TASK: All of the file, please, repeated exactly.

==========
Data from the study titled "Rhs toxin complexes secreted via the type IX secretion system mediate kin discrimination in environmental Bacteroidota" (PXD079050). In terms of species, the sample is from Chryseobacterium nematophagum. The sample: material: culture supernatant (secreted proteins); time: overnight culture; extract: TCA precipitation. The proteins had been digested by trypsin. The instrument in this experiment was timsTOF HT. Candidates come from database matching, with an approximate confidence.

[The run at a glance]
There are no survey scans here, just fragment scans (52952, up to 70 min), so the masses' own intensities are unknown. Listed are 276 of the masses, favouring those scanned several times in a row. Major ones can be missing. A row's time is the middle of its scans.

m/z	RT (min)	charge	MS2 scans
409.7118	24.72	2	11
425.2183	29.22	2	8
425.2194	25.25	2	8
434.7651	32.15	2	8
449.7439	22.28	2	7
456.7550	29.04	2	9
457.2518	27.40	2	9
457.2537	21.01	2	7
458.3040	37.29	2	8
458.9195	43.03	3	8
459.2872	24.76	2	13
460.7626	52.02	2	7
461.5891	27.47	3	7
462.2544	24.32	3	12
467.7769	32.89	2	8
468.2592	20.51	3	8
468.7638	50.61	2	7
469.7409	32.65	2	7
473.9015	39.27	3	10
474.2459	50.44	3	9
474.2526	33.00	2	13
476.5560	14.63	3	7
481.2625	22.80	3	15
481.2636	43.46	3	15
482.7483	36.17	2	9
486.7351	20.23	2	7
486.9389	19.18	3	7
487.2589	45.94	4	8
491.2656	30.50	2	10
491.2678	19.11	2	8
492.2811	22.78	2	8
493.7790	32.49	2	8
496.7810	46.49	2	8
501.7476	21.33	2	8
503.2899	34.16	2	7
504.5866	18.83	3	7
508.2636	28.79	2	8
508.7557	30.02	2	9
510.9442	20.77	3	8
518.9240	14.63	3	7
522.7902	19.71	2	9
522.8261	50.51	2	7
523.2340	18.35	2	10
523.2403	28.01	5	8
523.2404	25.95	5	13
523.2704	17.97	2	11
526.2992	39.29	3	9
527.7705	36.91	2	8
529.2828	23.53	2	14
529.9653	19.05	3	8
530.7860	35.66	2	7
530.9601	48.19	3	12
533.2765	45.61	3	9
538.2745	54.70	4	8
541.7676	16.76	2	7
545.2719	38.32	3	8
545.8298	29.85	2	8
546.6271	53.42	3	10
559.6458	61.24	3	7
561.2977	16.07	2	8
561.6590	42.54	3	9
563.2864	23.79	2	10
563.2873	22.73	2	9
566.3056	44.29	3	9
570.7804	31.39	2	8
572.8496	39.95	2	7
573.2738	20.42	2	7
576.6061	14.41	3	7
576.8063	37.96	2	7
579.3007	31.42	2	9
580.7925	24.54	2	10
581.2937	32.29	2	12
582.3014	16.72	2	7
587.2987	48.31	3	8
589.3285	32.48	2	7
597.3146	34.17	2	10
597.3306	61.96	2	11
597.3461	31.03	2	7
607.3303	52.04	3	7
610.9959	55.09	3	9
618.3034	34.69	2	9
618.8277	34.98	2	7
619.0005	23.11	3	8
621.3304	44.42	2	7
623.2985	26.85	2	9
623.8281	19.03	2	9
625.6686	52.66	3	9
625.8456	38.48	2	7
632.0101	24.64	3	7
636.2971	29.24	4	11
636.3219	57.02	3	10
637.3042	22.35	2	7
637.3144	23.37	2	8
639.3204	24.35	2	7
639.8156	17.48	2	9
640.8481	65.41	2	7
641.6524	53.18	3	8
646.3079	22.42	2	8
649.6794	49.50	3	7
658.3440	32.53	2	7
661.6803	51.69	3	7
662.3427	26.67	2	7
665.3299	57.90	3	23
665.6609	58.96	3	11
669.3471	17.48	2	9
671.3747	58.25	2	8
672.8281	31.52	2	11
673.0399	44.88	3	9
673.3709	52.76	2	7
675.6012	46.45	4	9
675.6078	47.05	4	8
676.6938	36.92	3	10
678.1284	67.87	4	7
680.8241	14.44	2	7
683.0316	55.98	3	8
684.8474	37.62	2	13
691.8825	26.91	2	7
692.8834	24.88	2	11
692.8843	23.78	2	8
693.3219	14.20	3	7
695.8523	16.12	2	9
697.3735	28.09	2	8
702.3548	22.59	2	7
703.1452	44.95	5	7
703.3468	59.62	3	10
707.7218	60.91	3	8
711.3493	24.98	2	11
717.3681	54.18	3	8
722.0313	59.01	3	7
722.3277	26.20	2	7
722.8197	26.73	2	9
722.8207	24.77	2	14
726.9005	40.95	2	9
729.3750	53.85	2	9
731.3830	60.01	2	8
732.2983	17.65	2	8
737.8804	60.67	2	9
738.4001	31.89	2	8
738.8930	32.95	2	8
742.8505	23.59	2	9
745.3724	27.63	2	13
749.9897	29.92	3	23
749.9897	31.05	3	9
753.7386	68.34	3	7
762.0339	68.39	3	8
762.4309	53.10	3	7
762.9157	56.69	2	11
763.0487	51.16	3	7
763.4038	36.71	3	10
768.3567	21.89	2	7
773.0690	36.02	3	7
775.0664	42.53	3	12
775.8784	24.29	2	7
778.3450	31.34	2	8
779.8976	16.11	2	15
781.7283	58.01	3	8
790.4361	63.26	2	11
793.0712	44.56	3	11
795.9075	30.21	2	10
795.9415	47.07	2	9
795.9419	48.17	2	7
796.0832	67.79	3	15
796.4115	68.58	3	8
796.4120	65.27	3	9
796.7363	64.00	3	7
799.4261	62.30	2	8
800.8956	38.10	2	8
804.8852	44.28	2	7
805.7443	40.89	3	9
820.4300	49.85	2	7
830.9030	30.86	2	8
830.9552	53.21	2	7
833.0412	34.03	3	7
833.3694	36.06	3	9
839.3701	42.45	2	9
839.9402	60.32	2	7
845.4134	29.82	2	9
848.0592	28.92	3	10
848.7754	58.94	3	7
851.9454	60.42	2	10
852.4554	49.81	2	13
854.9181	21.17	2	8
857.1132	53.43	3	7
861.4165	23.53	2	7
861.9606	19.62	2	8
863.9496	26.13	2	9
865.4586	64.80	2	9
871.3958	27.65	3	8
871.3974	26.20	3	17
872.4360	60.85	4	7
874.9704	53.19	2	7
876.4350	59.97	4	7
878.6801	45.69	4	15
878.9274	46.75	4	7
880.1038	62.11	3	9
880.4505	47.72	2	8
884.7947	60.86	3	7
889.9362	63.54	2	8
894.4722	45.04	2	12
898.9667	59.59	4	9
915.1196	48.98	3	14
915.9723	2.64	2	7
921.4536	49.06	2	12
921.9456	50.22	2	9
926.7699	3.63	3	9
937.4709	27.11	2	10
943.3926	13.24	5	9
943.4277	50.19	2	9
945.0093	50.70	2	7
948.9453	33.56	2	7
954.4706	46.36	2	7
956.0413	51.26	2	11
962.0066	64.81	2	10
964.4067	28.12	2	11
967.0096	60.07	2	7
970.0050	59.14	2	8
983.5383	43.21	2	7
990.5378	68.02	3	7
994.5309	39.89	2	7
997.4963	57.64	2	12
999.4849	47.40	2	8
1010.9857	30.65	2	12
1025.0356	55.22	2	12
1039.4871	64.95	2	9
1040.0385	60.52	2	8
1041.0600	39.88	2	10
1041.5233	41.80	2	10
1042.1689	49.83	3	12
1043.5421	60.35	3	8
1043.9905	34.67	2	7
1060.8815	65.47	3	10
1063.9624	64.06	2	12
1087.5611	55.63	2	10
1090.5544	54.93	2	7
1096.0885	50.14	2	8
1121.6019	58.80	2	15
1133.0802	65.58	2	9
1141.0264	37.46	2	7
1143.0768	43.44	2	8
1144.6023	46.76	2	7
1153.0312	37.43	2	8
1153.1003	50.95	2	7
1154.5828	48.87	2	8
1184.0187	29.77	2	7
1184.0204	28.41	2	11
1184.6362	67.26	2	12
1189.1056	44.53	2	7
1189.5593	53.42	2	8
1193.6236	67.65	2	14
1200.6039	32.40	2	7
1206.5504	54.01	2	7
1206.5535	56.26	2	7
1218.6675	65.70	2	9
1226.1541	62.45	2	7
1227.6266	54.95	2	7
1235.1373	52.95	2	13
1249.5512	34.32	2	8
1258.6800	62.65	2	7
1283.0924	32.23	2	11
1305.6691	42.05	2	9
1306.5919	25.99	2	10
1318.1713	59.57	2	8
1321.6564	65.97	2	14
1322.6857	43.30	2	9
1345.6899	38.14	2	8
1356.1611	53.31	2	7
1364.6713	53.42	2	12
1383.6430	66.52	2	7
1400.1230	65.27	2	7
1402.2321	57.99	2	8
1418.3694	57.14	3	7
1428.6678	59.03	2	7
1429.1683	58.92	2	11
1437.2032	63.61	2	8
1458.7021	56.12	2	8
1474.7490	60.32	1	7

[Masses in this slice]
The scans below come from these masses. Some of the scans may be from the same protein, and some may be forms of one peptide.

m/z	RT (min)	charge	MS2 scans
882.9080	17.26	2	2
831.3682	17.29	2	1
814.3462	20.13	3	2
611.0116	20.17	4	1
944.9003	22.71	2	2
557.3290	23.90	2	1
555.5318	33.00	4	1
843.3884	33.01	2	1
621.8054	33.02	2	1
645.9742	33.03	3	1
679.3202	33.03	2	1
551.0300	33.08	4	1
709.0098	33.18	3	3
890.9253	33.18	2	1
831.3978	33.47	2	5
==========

Data from the study titled "Rhs toxin complexes secreted via the type IX secretion system mediate kin discrimination in environmental Bacteroidota" (PXD079050). In terms of species, the sample is from Chryseobacterium nematophagum. The sample: material: culture supernatant (secreted proteins); time: overnight culture; extract: TCA precipitation. The proteins had been digested by trypsin. The instrument in this experiment was timsTOF HT. Candidates come from database matching, with an approximate confidence.

[The run at a glance]
There are no survey scans here, just fragment scans (52952, up to 70 min), so the masses' own intensities are unknown. Listed are 276 of the masses, favouring those scanned several times in a row. Major ones can be missing. A row's time is the middle of its scans.

m/z	RT (min)	charge	MS2 scans
409.7118	24.72	2	11
425.2183	29.22	2	8
425.2194	25.25	2	8
434.7651	32.15	2	8
449.7439	22.28	2	7
456.7550	29.04	2	9
457.2518	27.40	2	9
457.2537	21.01	2	7
458.3040	37.29	2	8
458.9195	43.03	3	8
459.2872	24.76	2	13
460.7626	52.02	2	7
461.5891	27.47	3	7
462.2544	24.32	3	12
467.7769	32.89	2	8
468.2592	20.51	3	8
468.7638	50.61	2	7
469.7409	32.65	2	7
473.9015	39.27	3	10
474.2459	50.44	3	9
474.2526	33.00	2	13
476.5560	14.63	3	7
481.2625	22.80	3	15
481.2636	43.46	3	15
482.7483	36.17	2	9
486.7351	20.23	2	7
486.9389	19.18	3	7
487.2589	45.94	4	8
491.2656	30.50	2	10
491.2678	19.11	2	8
492.2811	22.78	2	8
493.7790	32.49	2	8
496.7810	46.49	2	8
501.7476	21.33	2	8
503.2899	34.16	2	7
504.5866	18.83	3	7
508.2636	28.79	2	8
508.7557	30.02	2	9
510.9442	20.77	3	8
518.9240	14.63	3	7
522.7902	19.71	2	9
522.8261	50.51	2	7
523.2340	18.35	2	10
523.2403	28.01	5	8
523.2404	25.95	5	13
523.2704	17.97	2	11
526.2992	39.29	3	9
527.7705	36.91	2	8
529.2828	23.53	2	14
529.9653	19.05	3	8
530.7860	35.66	2	7
530.9601	48.19	3	12
533.2765	45.61	3	9
538.2745	54.70	4	8
541.7676	16.76	2	7
545.2719	38.32	3	8
545.8298	29.85	2	8
546.6271	53.42	3	10
559.6458	61.24	3	7
561.2977	16.07	2	8
561.6590	42.54	3	9
563.2864	23.79	2	10
563.2873	22.73	2	9
566.3056	44.29	3	9
570.7804	31.39	2	8
572.8496	39.95	2	7
573.2738	20.42	2	7
576.6061	14.41	3	7
576.8063	37.96	2	7
579.3007	31.42	2	9
580.7925	24.54	2	10
581.2937	32.29	2	12
582.3014	16.72	2	7
587.2987	48.31	3	8
589.3285	32.48	2	7
597.3146	34.17	2	10
597.3306	61.96	2	11
597.3461	31.03	2	7
607.3303	52.04	3	7
610.9959	55.09	3	9
618.3034	34.69	2	9
618.8277	34.98	2	7
619.0005	23.11	3	8
621.3304	44.42	2	7
623.2985	26.85	2	9
623.8281	19.03	2	9
625.6686	52.66	3	9
625.8456	38.48	2	7
632.0101	24.64	3	7
636.2971	29.24	4	11
636.3219	57.02	3	10
637.3042	22.35	2	7
637.3144	23.37	2	8
639.3204	24.35	2	7
639.8156	17.48	2	9
640.8481	65.41	2	7
641.6524	53.18	3	8
646.3079	22.42	2	8
649.6794	49.50	3	7
658.3440	32.53	2	7
661.6803	51.69	3	7
662.3427	26.67	2	7
665.3299	57.90	3	23
665.6609	58.96	3	11
669.3471	17.48	2	9
671.3747	58.25	2	8
672.8281	31.52	2	11
673.0399	44.88	3	9
673.3709	52.76	2	7
675.6012	46.45	4	9
675.6078	47.05	4	8
676.6938	36.92	3	10
678.1284	67.87	4	7
680.8241	14.44	2	7
683.0316	55.98	3	8
684.8474	37.62	2	13
691.8825	26.91	2	7
692.8834	24.88	2	11
692.8843	23.78	2	8
693.3219	14.20	3	7
695.8523	16.12	2	9
697.3735	28.09	2	8
702.3548	22.59	2	7
703.1452	44.95	5	7
703.3468	59.62	3	10
707.7218	60.91	3	8
711.3493	24.98	2	11
717.3681	54.18	3	8
722.0313	59.01	3	7
722.3277	26.20	2	7
722.8197	26.73	2	9
722.8207	24.77	2	14
726.9005	40.95	2	9
729.3750	53.85	2	9
731.3830	60.01	2	8
732.2983	17.65	2	8
737.8804	60.67	2	9
738.4001	31.89	2	8
738.8930	32.95	2	8
742.8505	23.59	2	9
745.3724	27.63	2	13
749.9897	29.92	3	23
749.9897	31.05	3	9
753.7386	68.34	3	7
762.0339	68.39	3	8
762.4309	53.10	3	7
762.9157	56.69	2	11
763.0487	51.16	3	7
763.4038	36.71	3	10
768.3567	21.89	2	7
773.0690	36.02	3	7
775.0664	42.53	3	12
775.8784	24.29	2	7
778.3450	31.34	2	8
779.8976	16.11	2	15
781.7283	58.01	3	8
790.4361	63.26	2	11
793.0712	44.56	3	11
795.9075	30.21	2	10
795.9415	47.07	2	9
795.9419	48.17	2	7
796.0832	67.79	3	15
796.4115	68.58	3	8
796.4120	65.27	3	9
796.7363	64.00	3	7
799.4261	62.30	2	8
800.8956	38.10	2	8
804.8852	44.28	2	7
805.7443	40.89	3	9
820.4300	49.85	2	7
830.9030	30.86	2	8
830.9552	53.21	2	7
833.0412	34.03	3	7
833.3694	36.06	3	9
839.3701	42.45	2	9
839.9402	60.32	2	7
845.4134	29.82	2	9
848.0592	28.92	3	10
848.7754	58.94	3	7
851.9454	60.42	2	10
852.4554	49.81	2	13
854.9181	21.17	2	8
857.1132	53.43	3	7
861.4165	23.53	2	7
861.9606	19.62	2	8
863.9496	26.13	2	9
865.4586	64.80	2	9
871.3958	27.65	3	8
871.3974	26.20	3	17
872.4360	60.85	4	7
874.9704	53.19	2	7
876.4350	59.97	4	7
878.6801	45.69	4	15
878.9274	46.75	4	7
880.1038	62.11	3	9
880.4505	47.72	2	8
884.7947	60.86	3	7
889.9362	63.54	2	8
894.4722	45.04	2	12
898.9667	59.59	4	9
915.1196	48.98	3	14
915.9723	2.64	2	7
921.4536	49.06	2	12
921.9456	50.22	2	9
926.7699	3.63	3	9
937.4709	27.11	2	10
943.3926	13.24	5	9
943.4277	50.19	2	9
945.0093	50.70	2	7
948.9453	33.56	2	7
954.4706	46.36	2	7
956.0413	51.26	2	11
962.0066	64.81	2	10
964.4067	28.12	2	11
967.0096	60.07	2	7
970.0050	59.14	2	8
983.5383	43.21	2	7
990.5378	68.02	3	7
994.5309	39.89	2	7
997.4963	57.64	2	12
999.4849	47.40	2	8
1010.9857	30.65	2	12
1025.0356	55.22	2	12
1039.4871	64.95	2	9
1040.0385	60.52	2	8
1041.0600	39.88	2	10
1041.5233	41.80	2	10
1042.1689	49.83	3	12
1043.5421	60.35	3	8
1043.9905	34.67	2	7
1060.8815	65.47	3	10
1063.9624	64.06	2	12
1087.5611	55.63	2	10
1090.5544	54.93	2	7
1096.0885	50.14	2	8
1121.6019	58.80	2	15
1133.0802	65.58	2	9
1141.0264	37.46	2	7
1143.0768	43.44	2	8
1144.6023	46.76	2	7
1153.0312	37.43	2	8
1153.1003	50.95	2	7
1154.5828	48.87	2	8
1184.0187	29.77	2	7
1184.0204	28.41	2	11
1184.6362	67.26	2	12
1189.1056	44.53	2	7
1189.5593	53.42	2	8
1193.6236	67.65	2	14
1200.6039	32.40	2	7
1206.5504	54.01	2	7
1206.5535	56.26	2	7
1218.6675	65.70	2	9
1226.1541	62.45	2	7
1227.6266	54.95	2	7
1235.1373	52.95	2	13
1249.5512	34.32	2	8
1258.6800	62.65	2	7
1283.0924	32.23	2	11
1305.6691	42.05	2	9
1306.5919	25.99	2	10
1318.1713	59.57	2	8
1321.6564	65.97	2	14
1322.6857	43.30	2	9
1345.6899	38.14	2	8
1356.1611	53.31	2	7
1364.6713	53.42	2	12
1383.6430	66.52	2	7
1400.1230	65.27	2	7
1402.2321	57.99	2	8
1418.3694	57.14	3	7
1428.6678	59.03	2	7
1429.1683	58.92	2	11
1437.2032	63.61	2	8
1458.7021	56.12	2	8
1474.7490	60.32	1	7

[Masses in this slice]
The scans below come from these masses. Some of the scans may be from the same protein, and some may be forms of one peptide.

m/z	RT (min)	charge	MS2 scans
882.9080	17.26	2	2
831.3682	17.29	2	1
814.3462	20.13	3	2
611.0116	20.17	4	1
944.9003	22.71	2	2
557.3290	23.90	2	1
555.5318	33.00	4	1
843.3884	33.01	2	1
621.8054	33.02	2	1
645.9742	33.03	3	1
679.3202	33.03	2	1
551.0300	33.08	4	1
709.0098	33.18	3	3
890.9253	33.18	2	1
831.3978	33.47	2	5